September lived up to its reputation as historically the most troublesome month for stocks. The S&P 500 finished the month with a loss of 1.4% to narrow the quarterly gain to only 1.13%. However, the carnage was mostly directed at smaller market capitalization stocks. The Russell 2000 of smaller company stocks was down 7.36% for the third quarter of 2014 and is now down for the year at -4.41%, in contrast to the 8.34% gain for S&P 500.
October will mark the end of the current round of quantitative easing by the Federal Reserve. In this regard, we are experiencing a monetary policy without precedents, hence the guidance of history. Yet in a liquidity driven market, the effect of central bankers are the critical factor that investors must understand. Traditionally, equity market would begin a correction process only after interest hikes that have produced a restraining monetary policy. In this new world of quantitative easing, can the cessation of stimulus count as a form of restrain? Much can we speculate, but we have yet an answer.
While US monetary authority is on a path to end monetary stimulus, their counter parts in Europe and Japan are revving up their easing policy in earnest. This is evident by the extremely low interest rate paid on government bonds across continental Europe and even lower interest rate across the Pacific. So while the US monetary policy may no longer be stimulating, the global monetary backdrop remains constructive.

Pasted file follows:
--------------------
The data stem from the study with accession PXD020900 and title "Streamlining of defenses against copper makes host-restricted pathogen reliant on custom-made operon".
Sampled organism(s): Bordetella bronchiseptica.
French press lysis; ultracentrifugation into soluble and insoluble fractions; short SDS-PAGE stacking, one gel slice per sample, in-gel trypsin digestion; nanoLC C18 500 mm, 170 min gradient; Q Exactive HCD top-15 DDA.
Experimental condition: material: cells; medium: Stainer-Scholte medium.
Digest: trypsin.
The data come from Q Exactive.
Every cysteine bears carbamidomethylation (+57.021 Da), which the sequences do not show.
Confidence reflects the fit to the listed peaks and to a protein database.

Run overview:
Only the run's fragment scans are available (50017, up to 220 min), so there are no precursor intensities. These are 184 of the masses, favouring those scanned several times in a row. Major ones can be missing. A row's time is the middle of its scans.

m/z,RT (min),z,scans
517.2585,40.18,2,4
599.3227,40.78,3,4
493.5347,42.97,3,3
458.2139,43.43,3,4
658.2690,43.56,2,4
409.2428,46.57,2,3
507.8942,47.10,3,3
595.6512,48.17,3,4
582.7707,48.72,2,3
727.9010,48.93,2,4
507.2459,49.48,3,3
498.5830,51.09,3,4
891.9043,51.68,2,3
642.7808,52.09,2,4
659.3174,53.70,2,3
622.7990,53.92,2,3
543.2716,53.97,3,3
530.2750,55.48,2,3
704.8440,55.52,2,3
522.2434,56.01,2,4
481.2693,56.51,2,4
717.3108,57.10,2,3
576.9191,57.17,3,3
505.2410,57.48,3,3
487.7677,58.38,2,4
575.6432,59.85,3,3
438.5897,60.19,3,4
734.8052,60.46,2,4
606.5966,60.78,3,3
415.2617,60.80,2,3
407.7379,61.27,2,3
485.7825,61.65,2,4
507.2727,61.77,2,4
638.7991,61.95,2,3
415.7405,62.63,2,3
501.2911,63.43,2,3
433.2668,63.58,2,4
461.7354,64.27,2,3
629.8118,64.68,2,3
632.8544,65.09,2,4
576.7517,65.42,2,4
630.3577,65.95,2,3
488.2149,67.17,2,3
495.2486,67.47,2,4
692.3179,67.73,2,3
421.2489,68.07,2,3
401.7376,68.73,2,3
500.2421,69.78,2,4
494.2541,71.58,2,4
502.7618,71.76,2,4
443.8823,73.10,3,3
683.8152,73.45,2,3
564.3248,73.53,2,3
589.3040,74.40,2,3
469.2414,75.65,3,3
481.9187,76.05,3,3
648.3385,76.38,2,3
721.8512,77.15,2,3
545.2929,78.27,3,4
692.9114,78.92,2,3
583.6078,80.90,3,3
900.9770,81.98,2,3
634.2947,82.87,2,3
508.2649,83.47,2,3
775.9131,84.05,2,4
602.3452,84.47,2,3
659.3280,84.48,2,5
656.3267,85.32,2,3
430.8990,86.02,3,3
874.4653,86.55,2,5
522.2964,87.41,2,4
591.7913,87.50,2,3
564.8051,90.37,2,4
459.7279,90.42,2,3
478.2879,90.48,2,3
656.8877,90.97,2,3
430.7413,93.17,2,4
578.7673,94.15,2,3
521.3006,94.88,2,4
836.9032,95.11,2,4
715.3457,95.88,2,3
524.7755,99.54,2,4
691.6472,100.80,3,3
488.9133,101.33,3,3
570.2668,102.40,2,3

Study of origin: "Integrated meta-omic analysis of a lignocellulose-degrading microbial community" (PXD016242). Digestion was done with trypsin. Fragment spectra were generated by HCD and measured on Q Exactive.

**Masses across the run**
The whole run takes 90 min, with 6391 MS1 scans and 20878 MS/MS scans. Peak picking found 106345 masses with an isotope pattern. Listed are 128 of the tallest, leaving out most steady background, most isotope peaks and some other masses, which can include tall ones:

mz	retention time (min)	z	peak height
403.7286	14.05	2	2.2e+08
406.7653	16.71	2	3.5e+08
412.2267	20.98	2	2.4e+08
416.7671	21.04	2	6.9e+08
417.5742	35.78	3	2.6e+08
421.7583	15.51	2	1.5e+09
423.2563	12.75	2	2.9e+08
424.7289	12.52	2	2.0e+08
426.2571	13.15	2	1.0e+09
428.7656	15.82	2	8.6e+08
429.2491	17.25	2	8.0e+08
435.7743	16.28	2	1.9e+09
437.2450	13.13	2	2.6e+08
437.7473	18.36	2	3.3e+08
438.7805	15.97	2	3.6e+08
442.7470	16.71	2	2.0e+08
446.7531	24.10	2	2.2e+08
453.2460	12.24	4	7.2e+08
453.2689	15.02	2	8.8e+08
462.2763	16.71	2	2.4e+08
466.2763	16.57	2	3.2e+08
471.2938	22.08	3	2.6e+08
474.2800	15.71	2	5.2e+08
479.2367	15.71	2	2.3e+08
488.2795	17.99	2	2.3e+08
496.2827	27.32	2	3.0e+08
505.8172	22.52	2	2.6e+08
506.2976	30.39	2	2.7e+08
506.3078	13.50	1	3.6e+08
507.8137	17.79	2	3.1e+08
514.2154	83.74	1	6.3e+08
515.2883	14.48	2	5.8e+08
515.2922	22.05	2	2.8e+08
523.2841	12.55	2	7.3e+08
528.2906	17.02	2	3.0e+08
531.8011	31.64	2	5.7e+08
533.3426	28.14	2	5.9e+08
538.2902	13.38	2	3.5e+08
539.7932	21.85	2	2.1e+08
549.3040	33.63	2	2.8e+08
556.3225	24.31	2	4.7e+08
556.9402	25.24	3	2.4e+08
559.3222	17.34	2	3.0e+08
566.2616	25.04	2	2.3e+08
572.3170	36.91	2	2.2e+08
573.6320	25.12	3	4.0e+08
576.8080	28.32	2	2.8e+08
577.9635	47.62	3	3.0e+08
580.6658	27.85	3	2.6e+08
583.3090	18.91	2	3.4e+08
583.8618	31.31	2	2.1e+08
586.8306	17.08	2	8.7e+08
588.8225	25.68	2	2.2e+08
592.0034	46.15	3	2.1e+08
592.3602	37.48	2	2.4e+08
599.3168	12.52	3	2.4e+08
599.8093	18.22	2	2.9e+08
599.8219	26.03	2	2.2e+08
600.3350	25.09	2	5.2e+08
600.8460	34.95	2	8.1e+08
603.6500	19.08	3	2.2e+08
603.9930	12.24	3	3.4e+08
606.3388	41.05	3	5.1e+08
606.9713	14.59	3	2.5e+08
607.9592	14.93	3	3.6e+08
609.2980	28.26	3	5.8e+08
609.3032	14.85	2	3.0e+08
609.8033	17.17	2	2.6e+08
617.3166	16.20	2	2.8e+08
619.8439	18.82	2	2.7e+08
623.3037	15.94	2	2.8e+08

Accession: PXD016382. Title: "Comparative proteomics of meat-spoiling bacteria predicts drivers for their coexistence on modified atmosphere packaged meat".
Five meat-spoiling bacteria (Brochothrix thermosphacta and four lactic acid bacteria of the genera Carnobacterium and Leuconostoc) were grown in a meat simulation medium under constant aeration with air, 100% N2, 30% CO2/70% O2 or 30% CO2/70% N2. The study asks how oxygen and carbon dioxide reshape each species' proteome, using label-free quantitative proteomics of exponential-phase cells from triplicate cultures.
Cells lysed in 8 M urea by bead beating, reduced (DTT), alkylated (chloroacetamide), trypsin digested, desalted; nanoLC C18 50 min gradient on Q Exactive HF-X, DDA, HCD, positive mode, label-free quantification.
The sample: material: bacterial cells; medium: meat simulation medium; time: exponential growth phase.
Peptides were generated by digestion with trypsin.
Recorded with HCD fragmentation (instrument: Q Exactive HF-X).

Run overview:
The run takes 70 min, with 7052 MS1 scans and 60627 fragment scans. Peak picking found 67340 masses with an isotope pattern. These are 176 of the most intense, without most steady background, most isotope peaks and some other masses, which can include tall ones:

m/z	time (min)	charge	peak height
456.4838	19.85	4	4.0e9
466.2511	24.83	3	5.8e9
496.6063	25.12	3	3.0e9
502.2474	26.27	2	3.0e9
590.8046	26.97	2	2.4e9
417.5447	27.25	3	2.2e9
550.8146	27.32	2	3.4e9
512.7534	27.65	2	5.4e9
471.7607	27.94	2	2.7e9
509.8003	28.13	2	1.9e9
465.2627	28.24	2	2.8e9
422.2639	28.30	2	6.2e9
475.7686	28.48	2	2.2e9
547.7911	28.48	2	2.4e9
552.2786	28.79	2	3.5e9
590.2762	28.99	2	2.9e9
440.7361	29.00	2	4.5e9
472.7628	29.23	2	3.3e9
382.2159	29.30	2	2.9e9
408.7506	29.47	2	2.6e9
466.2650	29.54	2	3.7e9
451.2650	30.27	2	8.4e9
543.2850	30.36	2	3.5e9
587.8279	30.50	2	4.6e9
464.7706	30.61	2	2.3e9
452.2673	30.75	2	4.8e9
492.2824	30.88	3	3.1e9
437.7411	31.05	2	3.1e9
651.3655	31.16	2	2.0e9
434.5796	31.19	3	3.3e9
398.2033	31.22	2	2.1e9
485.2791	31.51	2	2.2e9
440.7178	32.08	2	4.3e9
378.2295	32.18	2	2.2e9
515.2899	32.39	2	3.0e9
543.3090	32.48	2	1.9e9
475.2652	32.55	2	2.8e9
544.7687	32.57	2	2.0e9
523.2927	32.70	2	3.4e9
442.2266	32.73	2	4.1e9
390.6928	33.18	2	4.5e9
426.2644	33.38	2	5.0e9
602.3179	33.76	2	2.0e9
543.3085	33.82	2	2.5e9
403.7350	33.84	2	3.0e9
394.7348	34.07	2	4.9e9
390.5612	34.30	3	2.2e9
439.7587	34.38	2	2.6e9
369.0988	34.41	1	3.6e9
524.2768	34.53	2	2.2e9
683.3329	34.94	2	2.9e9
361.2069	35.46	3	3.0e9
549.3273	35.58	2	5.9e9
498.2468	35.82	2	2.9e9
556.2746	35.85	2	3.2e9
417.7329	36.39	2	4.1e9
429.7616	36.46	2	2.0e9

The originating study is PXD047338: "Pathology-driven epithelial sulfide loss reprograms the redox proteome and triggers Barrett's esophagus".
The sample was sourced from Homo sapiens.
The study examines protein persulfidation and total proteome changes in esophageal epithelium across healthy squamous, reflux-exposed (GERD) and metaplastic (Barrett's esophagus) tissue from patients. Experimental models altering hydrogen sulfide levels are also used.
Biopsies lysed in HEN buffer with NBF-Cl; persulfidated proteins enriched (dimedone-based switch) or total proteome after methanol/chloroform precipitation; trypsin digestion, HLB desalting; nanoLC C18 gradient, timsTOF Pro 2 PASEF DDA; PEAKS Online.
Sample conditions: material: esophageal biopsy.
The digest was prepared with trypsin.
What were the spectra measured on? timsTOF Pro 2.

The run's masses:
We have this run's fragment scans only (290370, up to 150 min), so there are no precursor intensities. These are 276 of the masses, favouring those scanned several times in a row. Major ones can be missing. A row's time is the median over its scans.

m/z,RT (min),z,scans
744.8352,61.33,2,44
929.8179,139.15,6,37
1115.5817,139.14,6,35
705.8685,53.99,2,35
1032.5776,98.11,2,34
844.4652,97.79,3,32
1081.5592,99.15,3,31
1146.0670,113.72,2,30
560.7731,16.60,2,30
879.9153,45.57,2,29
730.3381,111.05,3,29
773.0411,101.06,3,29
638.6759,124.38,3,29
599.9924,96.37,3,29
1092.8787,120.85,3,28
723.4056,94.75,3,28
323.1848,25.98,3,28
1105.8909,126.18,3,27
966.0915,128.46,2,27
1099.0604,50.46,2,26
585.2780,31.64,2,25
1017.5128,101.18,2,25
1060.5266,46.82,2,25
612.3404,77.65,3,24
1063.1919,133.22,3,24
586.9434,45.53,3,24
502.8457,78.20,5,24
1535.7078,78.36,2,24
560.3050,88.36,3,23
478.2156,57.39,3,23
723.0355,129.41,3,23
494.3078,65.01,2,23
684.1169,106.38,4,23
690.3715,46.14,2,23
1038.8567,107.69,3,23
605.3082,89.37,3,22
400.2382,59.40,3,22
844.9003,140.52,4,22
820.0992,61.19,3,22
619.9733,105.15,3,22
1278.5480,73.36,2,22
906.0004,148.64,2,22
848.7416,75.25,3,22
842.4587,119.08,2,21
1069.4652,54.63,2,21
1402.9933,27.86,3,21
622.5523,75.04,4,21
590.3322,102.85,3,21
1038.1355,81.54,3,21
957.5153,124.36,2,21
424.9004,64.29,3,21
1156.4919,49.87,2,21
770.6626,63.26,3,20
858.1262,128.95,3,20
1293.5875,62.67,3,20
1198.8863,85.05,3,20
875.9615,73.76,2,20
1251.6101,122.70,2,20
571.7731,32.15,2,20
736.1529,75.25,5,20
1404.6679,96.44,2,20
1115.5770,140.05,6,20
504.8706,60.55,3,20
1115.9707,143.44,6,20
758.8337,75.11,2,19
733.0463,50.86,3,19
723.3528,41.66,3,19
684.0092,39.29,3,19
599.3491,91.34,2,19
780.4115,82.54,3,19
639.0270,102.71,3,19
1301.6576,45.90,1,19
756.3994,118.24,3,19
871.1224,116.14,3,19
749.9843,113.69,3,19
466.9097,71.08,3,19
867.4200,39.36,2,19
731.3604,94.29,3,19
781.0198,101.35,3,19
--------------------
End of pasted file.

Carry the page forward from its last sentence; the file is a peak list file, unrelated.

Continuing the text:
The differing policy stands between US and Europe is due to the stronger economic footing of the US economy. Indeed, consumer confidence shows a rising trend, leading indicators are supportive of sustainable growth, employment conditions are improving, manufacturing is experiencing a renaissance and capital spending are kicking into high gear.
The mild correction that occurred to stocks during the second half of September may be discomforting for investors who by now are used to steadily rising markets. With the Fed ending its quantitative easing policy, it would serve investors well to be prepared for greater volatility. We believe markets will behave more supportively as the earnings season starts in the second half of October. This belief is based on supportive global monetary policy and low interest rate globally. This low interest rate environment lends support for stock valuation. In addition, we are constructive on corporate earnings given an improving US economy.
Dong Hao Zhang
President & Chief Investment Officer Evla Hills Investment Management